Youngest kids lose out on reading skills
The youngest Key Stage 1 children in primary schools have been most affected by Covid lockdowns, and the biggest impact has been on their reading development, according to a new report from the National Foundation for Educational Research (NFER). Reading progress of children in Year 1 has been particularly impacted.
The study also suggests that by summer 2021, maths attainment was most severely affected among Key Stage 2 pupils, and maths learning recovery in this age group was much slower than reading catch-up.
All primary school year groups performed at a lower level than expected in autumn 2020 in both reading and maths, according to the report. By spring 2021, there was a further drop in attainment, especially in the younger year groups, following partial school closures in Spring 2021. By the summer of 2021 all years saw the gap narrow.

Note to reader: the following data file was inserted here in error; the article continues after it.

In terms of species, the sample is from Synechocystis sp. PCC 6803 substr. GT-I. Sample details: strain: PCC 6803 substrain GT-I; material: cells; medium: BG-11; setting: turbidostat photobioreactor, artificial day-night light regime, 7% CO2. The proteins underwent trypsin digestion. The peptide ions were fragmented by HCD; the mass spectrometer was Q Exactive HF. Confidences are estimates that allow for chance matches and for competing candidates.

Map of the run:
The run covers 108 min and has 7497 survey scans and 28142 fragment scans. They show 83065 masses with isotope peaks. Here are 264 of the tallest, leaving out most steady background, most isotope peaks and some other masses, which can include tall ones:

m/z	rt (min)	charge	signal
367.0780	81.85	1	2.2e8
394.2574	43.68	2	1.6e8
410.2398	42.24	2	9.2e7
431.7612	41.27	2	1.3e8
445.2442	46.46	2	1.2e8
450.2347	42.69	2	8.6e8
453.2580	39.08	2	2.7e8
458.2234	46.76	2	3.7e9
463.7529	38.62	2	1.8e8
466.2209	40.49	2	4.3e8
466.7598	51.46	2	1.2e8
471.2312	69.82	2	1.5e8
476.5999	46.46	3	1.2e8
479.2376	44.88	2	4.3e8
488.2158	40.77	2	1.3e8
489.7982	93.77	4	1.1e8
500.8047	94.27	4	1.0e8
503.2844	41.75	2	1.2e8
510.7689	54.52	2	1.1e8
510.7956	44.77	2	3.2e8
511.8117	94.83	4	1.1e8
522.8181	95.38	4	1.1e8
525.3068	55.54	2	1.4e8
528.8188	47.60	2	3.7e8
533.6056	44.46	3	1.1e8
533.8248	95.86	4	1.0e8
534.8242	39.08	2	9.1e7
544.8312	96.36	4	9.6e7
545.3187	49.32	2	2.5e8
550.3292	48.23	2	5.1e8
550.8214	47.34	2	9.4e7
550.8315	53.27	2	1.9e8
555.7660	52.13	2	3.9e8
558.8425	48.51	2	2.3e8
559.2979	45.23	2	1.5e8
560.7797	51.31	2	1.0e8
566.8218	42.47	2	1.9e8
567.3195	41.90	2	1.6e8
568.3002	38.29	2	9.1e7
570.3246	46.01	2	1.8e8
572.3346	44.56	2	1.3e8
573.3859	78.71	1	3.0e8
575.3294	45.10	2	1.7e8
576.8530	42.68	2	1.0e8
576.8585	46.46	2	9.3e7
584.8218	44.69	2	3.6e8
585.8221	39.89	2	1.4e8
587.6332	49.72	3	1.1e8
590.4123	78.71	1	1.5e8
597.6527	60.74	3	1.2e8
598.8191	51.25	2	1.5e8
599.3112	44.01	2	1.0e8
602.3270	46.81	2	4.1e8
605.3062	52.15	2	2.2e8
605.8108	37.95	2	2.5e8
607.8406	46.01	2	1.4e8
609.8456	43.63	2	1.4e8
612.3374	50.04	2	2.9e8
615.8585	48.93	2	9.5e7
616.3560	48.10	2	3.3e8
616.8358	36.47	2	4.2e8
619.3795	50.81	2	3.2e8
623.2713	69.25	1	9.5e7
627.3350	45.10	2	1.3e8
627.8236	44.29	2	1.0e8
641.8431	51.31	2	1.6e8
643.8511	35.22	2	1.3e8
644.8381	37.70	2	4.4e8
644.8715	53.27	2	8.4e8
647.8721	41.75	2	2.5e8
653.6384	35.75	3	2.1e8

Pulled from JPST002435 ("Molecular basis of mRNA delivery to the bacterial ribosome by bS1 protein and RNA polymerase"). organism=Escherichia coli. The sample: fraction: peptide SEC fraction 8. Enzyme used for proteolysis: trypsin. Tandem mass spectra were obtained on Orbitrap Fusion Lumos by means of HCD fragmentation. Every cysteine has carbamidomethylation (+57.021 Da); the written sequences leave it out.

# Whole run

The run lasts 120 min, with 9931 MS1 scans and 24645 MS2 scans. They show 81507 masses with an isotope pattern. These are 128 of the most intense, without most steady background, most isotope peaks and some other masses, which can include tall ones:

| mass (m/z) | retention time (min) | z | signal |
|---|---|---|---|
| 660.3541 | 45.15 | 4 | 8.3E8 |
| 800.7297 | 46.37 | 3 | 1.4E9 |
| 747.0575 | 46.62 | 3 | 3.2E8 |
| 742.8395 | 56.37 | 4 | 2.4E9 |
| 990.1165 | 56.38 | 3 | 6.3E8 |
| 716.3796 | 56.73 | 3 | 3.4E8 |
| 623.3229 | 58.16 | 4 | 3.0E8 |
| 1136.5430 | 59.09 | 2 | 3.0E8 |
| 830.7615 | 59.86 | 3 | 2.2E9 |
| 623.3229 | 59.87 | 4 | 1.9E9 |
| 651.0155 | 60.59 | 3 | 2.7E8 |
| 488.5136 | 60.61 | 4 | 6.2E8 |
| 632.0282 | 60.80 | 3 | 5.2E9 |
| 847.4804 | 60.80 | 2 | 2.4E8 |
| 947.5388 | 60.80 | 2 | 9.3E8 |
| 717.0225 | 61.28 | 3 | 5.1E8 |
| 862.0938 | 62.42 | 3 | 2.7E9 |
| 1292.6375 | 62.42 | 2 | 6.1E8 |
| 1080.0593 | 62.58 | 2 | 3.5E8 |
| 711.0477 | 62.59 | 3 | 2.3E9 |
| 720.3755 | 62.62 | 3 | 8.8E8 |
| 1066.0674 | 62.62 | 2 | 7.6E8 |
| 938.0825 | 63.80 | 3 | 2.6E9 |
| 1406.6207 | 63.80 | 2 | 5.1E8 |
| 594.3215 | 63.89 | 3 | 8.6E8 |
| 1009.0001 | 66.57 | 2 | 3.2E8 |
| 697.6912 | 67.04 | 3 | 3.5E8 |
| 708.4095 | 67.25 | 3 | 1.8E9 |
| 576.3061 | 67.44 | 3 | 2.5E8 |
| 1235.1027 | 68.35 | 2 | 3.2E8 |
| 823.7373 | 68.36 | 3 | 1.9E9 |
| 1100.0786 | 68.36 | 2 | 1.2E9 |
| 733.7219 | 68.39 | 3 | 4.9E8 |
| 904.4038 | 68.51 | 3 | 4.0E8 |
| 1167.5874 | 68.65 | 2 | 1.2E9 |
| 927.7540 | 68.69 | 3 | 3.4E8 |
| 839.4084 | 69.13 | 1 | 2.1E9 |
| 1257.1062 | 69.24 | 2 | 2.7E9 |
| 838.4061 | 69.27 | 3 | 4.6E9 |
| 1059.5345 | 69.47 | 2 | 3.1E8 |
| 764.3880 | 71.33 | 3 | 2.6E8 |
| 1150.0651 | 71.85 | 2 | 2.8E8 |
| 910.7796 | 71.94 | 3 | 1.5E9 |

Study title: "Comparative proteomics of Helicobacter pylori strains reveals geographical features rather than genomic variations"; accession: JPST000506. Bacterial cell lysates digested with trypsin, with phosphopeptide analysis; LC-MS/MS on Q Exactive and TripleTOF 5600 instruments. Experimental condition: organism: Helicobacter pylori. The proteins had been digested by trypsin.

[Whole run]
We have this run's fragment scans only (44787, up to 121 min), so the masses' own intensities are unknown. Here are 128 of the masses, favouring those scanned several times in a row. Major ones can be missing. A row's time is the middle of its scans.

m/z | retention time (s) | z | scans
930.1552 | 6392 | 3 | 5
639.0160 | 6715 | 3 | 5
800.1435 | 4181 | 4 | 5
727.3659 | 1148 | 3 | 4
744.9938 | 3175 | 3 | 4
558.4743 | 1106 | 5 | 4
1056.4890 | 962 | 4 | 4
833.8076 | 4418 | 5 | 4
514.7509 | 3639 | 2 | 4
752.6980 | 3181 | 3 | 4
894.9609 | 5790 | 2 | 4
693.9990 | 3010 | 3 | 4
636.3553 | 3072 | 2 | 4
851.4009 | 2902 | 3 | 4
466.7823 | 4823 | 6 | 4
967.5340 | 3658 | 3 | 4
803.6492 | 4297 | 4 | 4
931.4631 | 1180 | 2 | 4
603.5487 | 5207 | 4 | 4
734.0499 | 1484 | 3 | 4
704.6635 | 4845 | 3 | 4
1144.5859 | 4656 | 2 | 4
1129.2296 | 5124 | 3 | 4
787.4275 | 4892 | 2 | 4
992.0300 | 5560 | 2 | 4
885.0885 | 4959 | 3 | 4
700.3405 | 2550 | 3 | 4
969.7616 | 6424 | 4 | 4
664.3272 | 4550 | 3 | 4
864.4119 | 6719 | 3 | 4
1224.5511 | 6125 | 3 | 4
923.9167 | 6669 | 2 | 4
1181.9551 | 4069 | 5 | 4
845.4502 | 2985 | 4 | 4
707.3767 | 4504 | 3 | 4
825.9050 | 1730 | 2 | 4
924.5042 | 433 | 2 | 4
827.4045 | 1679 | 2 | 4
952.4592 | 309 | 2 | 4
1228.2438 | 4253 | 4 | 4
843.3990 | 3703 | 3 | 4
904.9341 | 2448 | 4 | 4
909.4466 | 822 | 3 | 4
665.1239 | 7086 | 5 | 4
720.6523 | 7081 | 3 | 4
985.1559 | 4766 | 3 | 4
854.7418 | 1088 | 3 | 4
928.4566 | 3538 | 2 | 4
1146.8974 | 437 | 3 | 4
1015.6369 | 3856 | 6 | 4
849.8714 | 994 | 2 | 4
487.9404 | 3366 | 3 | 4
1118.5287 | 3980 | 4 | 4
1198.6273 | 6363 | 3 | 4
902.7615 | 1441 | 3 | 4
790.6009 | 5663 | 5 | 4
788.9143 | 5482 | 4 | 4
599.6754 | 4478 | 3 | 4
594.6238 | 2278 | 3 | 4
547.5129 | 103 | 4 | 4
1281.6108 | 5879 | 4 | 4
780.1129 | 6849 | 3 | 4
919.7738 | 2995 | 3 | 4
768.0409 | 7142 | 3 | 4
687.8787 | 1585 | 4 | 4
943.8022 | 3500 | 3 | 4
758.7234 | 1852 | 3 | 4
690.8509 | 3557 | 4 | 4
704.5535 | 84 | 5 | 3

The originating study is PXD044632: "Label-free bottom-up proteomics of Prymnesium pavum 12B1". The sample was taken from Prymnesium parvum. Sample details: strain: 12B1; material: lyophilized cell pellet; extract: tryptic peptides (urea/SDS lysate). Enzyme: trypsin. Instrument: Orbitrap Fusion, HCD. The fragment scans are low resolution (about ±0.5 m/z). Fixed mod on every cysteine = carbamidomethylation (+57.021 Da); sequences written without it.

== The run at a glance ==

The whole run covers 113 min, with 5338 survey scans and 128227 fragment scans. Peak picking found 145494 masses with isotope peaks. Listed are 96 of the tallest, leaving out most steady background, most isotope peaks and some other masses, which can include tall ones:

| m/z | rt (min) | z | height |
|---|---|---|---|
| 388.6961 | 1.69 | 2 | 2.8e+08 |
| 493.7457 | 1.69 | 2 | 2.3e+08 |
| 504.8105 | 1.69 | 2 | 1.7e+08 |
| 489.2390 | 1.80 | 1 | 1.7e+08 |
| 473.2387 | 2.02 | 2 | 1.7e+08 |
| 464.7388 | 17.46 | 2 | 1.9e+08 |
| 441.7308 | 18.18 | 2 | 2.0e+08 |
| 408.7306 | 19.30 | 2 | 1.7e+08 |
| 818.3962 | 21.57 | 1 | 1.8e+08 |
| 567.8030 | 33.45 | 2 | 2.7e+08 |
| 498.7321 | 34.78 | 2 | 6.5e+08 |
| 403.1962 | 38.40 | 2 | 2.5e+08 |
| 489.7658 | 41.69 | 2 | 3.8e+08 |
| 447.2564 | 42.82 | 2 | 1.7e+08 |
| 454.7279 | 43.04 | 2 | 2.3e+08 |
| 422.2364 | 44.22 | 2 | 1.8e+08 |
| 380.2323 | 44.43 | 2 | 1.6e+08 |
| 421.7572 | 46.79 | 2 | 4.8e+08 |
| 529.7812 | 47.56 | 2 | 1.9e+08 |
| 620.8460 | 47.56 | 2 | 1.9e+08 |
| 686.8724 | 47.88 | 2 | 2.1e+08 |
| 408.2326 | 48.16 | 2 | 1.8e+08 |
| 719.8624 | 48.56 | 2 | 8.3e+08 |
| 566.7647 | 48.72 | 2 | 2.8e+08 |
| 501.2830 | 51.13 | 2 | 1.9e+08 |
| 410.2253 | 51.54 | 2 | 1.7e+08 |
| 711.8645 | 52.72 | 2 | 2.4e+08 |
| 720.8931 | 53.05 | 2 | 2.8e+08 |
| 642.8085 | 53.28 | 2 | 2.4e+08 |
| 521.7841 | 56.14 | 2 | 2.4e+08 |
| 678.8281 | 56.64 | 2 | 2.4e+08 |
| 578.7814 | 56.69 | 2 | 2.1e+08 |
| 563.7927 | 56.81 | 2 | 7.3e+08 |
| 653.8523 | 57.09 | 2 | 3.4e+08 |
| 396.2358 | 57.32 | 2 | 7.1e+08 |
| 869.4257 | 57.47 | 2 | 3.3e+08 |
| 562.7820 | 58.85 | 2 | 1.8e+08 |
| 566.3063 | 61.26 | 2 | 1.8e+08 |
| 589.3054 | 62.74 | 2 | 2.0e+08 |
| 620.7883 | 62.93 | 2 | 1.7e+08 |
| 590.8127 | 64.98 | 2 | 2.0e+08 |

The study found strong evidence that the disadvantage gap widened during the pandemic, with the impact of Covid-19 on the progress of disadvantaged children being greater than on the progress of non-disadvantaged pupils. This widening seems to have been greater in maths than in reading in most primary year groups.
Carole Willis, chief executive of NFER, says: ‘Early reading plays a key part in children’s later achievement. This is not only the skill of reading but also an engagement with literacy-related activities, such as writing and talking. This highlights the urgency of addressing the issue through adequate resourcing, before children become struggling or reluctant readers. There should also be a renewed focus on reducing the disadvantage gap.’